Baits of wood, metal, rubber, and other materials are much used by present-day anglers. Some of these resemble minnows, but as a rule they do not imitate any living creature, differing in this way from the artificial fly, but are probably mistaken by the fish for live creatures, anyway the fish attack them and some of these baits have proved very successful. Perhaps the oldest of all artificial baits is the phantom minnow, which is, unlike many of the later creations, an imitation of a real minnow, and the manufacturers really do try to make it look like a small fish.
It is an old standard bait, but is not as successful as some of the later ones. They are usually made of silk, though one brand is made of porpoise hide. They have spinning wings attached to the head and are furnished with three treble hooks fastened to gut or gimp snells. One treble is just behind the head; another trails farther back on the body, and the third hangs just behind the minnow's tail* so that a fish can hardly strike the bait without getting caught on one of the hooks.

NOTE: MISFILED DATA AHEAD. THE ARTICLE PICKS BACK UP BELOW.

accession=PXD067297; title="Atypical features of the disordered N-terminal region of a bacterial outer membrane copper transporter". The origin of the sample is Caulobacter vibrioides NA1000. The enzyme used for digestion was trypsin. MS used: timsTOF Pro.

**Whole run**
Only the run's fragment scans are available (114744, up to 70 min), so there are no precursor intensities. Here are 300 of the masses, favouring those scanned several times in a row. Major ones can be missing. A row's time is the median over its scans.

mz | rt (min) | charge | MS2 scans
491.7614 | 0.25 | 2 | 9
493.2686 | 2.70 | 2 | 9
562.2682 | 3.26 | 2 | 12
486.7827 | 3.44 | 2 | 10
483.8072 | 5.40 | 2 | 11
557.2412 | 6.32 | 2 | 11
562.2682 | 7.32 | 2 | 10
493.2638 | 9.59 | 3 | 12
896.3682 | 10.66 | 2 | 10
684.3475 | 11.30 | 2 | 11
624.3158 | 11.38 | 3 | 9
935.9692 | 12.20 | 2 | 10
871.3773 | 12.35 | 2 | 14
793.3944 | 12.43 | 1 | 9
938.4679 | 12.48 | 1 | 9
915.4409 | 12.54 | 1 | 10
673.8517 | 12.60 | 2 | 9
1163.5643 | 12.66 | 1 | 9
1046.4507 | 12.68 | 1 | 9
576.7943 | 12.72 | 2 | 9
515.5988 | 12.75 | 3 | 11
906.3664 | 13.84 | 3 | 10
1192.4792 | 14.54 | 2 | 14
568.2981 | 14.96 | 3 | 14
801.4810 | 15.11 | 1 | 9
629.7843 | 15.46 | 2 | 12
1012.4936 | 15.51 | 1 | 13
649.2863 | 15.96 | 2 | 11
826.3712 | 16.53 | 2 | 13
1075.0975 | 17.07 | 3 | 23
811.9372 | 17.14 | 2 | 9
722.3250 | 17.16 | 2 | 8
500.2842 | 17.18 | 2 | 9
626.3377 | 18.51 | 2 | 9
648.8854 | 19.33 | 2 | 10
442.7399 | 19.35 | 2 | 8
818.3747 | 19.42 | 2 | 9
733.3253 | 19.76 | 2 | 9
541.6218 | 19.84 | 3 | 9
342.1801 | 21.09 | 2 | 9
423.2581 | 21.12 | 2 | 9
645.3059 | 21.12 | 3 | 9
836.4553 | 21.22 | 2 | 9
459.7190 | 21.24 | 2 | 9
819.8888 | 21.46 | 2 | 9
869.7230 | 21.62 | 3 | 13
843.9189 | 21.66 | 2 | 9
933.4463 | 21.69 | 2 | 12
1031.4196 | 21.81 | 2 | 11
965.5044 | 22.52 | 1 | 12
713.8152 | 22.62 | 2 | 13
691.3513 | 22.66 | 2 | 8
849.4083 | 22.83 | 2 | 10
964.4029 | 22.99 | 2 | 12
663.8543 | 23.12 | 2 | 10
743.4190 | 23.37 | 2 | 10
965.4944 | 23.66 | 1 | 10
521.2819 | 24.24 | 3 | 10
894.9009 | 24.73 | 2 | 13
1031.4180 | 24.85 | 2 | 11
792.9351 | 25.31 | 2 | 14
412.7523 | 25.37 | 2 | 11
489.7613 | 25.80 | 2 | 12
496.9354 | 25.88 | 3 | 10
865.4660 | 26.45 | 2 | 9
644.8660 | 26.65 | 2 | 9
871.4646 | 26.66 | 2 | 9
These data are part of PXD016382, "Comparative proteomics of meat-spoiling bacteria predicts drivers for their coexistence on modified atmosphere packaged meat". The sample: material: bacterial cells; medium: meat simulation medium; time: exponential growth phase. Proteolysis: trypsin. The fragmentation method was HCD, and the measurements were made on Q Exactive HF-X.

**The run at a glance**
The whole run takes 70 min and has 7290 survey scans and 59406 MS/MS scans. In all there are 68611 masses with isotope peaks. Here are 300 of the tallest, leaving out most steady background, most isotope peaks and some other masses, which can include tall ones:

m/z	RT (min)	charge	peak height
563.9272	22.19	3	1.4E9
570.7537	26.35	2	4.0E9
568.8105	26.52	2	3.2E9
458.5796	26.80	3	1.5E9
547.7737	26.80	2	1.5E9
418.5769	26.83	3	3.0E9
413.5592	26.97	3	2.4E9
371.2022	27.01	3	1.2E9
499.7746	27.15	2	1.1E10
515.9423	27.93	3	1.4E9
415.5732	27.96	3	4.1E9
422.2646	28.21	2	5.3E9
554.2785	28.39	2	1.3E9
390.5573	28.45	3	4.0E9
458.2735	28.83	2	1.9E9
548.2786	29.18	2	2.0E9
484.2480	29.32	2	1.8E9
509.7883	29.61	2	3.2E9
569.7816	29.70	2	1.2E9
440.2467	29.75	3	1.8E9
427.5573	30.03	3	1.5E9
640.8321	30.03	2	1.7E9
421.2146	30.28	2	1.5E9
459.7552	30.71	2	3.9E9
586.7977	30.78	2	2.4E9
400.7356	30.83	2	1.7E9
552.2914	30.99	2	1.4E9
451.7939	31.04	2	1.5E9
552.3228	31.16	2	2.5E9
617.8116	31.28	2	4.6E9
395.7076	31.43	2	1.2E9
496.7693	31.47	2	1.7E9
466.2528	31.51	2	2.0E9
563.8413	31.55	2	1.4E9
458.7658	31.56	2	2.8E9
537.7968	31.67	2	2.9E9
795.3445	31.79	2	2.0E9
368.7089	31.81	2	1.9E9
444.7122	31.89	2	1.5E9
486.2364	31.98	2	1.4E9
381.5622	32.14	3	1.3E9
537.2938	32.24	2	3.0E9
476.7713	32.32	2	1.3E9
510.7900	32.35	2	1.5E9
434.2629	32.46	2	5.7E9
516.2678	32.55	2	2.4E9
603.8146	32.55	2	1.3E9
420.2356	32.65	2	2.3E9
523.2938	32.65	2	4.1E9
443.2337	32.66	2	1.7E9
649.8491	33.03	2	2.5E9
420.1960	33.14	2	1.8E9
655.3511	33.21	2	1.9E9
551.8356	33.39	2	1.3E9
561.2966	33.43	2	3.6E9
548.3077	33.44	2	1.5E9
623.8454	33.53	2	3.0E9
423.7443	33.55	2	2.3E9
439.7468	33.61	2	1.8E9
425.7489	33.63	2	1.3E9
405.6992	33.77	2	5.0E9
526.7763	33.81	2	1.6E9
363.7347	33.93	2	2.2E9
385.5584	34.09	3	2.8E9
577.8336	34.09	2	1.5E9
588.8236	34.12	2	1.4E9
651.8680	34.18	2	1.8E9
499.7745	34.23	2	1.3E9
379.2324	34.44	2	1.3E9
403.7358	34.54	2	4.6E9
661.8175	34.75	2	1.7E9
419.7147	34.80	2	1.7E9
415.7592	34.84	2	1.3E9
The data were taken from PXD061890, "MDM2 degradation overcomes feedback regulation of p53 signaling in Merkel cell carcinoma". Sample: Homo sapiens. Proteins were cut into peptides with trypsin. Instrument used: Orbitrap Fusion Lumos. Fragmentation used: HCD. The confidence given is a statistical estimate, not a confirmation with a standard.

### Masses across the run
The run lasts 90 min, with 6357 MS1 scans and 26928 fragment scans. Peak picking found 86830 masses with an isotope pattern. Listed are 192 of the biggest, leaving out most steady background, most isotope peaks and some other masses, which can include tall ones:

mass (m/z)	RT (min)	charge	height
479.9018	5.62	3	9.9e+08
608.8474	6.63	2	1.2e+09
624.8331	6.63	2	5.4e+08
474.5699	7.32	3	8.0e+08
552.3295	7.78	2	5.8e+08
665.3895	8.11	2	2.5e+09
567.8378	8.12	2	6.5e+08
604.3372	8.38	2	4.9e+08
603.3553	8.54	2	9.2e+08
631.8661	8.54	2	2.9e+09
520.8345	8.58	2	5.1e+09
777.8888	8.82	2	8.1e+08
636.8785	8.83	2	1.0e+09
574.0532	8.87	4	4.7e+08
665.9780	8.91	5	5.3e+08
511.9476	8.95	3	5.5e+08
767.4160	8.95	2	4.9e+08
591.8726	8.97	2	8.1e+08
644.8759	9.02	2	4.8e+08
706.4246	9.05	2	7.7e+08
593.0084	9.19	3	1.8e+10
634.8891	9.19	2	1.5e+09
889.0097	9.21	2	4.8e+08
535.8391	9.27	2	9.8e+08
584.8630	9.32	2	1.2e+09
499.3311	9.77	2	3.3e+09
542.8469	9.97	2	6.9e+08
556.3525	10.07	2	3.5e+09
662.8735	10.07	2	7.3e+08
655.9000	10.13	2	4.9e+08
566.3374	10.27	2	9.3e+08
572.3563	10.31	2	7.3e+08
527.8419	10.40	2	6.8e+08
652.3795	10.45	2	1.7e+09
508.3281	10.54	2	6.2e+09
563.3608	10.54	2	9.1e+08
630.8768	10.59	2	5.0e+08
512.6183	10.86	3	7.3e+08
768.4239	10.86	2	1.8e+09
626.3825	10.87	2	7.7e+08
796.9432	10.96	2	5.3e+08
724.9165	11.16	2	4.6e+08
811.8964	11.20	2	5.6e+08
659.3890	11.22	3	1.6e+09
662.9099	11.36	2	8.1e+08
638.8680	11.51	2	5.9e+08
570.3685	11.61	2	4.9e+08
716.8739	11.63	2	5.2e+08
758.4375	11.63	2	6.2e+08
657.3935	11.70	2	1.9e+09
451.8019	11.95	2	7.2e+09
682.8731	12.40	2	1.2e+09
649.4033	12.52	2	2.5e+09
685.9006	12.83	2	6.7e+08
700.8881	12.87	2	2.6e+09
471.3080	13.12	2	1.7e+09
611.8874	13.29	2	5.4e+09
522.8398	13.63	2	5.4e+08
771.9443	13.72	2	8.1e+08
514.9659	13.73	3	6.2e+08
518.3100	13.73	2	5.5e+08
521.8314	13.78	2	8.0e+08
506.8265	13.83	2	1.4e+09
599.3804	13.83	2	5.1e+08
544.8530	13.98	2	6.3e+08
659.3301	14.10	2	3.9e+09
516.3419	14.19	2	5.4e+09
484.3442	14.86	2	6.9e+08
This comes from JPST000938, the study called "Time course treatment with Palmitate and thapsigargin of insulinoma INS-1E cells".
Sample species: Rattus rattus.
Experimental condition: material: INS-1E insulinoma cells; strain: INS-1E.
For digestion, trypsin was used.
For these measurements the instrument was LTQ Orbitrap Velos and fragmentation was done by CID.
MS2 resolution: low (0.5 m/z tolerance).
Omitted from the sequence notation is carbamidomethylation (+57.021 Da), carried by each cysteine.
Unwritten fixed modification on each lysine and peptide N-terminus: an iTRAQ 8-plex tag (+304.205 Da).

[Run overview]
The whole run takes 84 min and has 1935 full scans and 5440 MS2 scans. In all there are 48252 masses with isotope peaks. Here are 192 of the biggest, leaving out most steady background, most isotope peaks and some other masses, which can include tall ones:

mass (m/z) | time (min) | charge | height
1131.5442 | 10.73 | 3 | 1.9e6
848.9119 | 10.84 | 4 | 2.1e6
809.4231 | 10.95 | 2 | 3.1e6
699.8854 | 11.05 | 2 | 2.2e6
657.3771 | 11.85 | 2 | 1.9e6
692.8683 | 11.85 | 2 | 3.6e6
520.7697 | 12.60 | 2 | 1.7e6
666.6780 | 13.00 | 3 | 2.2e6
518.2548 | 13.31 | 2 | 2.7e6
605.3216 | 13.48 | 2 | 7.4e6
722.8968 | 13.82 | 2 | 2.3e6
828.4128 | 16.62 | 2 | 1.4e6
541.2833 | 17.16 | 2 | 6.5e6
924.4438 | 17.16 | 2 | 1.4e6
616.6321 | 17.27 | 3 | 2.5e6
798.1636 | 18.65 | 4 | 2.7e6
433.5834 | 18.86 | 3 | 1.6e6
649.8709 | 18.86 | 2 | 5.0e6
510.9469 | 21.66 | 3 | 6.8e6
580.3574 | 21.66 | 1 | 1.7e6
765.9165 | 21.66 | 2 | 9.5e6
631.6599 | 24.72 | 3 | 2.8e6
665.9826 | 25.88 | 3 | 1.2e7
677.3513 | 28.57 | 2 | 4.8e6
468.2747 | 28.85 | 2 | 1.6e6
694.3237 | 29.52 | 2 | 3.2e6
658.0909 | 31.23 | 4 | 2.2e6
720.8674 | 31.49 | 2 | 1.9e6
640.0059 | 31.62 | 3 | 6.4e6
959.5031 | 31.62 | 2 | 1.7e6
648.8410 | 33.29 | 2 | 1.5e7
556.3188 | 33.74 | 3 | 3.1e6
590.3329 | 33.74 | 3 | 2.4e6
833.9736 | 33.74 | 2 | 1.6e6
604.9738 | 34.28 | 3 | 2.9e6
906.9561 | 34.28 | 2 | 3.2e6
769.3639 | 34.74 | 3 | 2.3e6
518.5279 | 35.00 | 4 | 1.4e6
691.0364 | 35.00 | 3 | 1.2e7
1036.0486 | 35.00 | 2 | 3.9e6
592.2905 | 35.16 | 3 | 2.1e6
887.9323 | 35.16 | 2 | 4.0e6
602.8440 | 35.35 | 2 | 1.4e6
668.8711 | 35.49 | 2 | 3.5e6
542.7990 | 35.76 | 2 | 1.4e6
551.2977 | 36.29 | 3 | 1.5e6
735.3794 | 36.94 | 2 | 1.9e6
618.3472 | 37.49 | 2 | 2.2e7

Then there are imitations of frogs, helgramites, mice, grasshoppers, crickets, grubs, worms, etc., usually made of rubber but these are not used as much as some of the later freaks and are not as good fish catchers, either, except, perhaps, the rubber frog, which is a very good bait.
Brooks, Lake. The Science of Fishing. Columbus, OH: A.R. Harding, 1912. Print.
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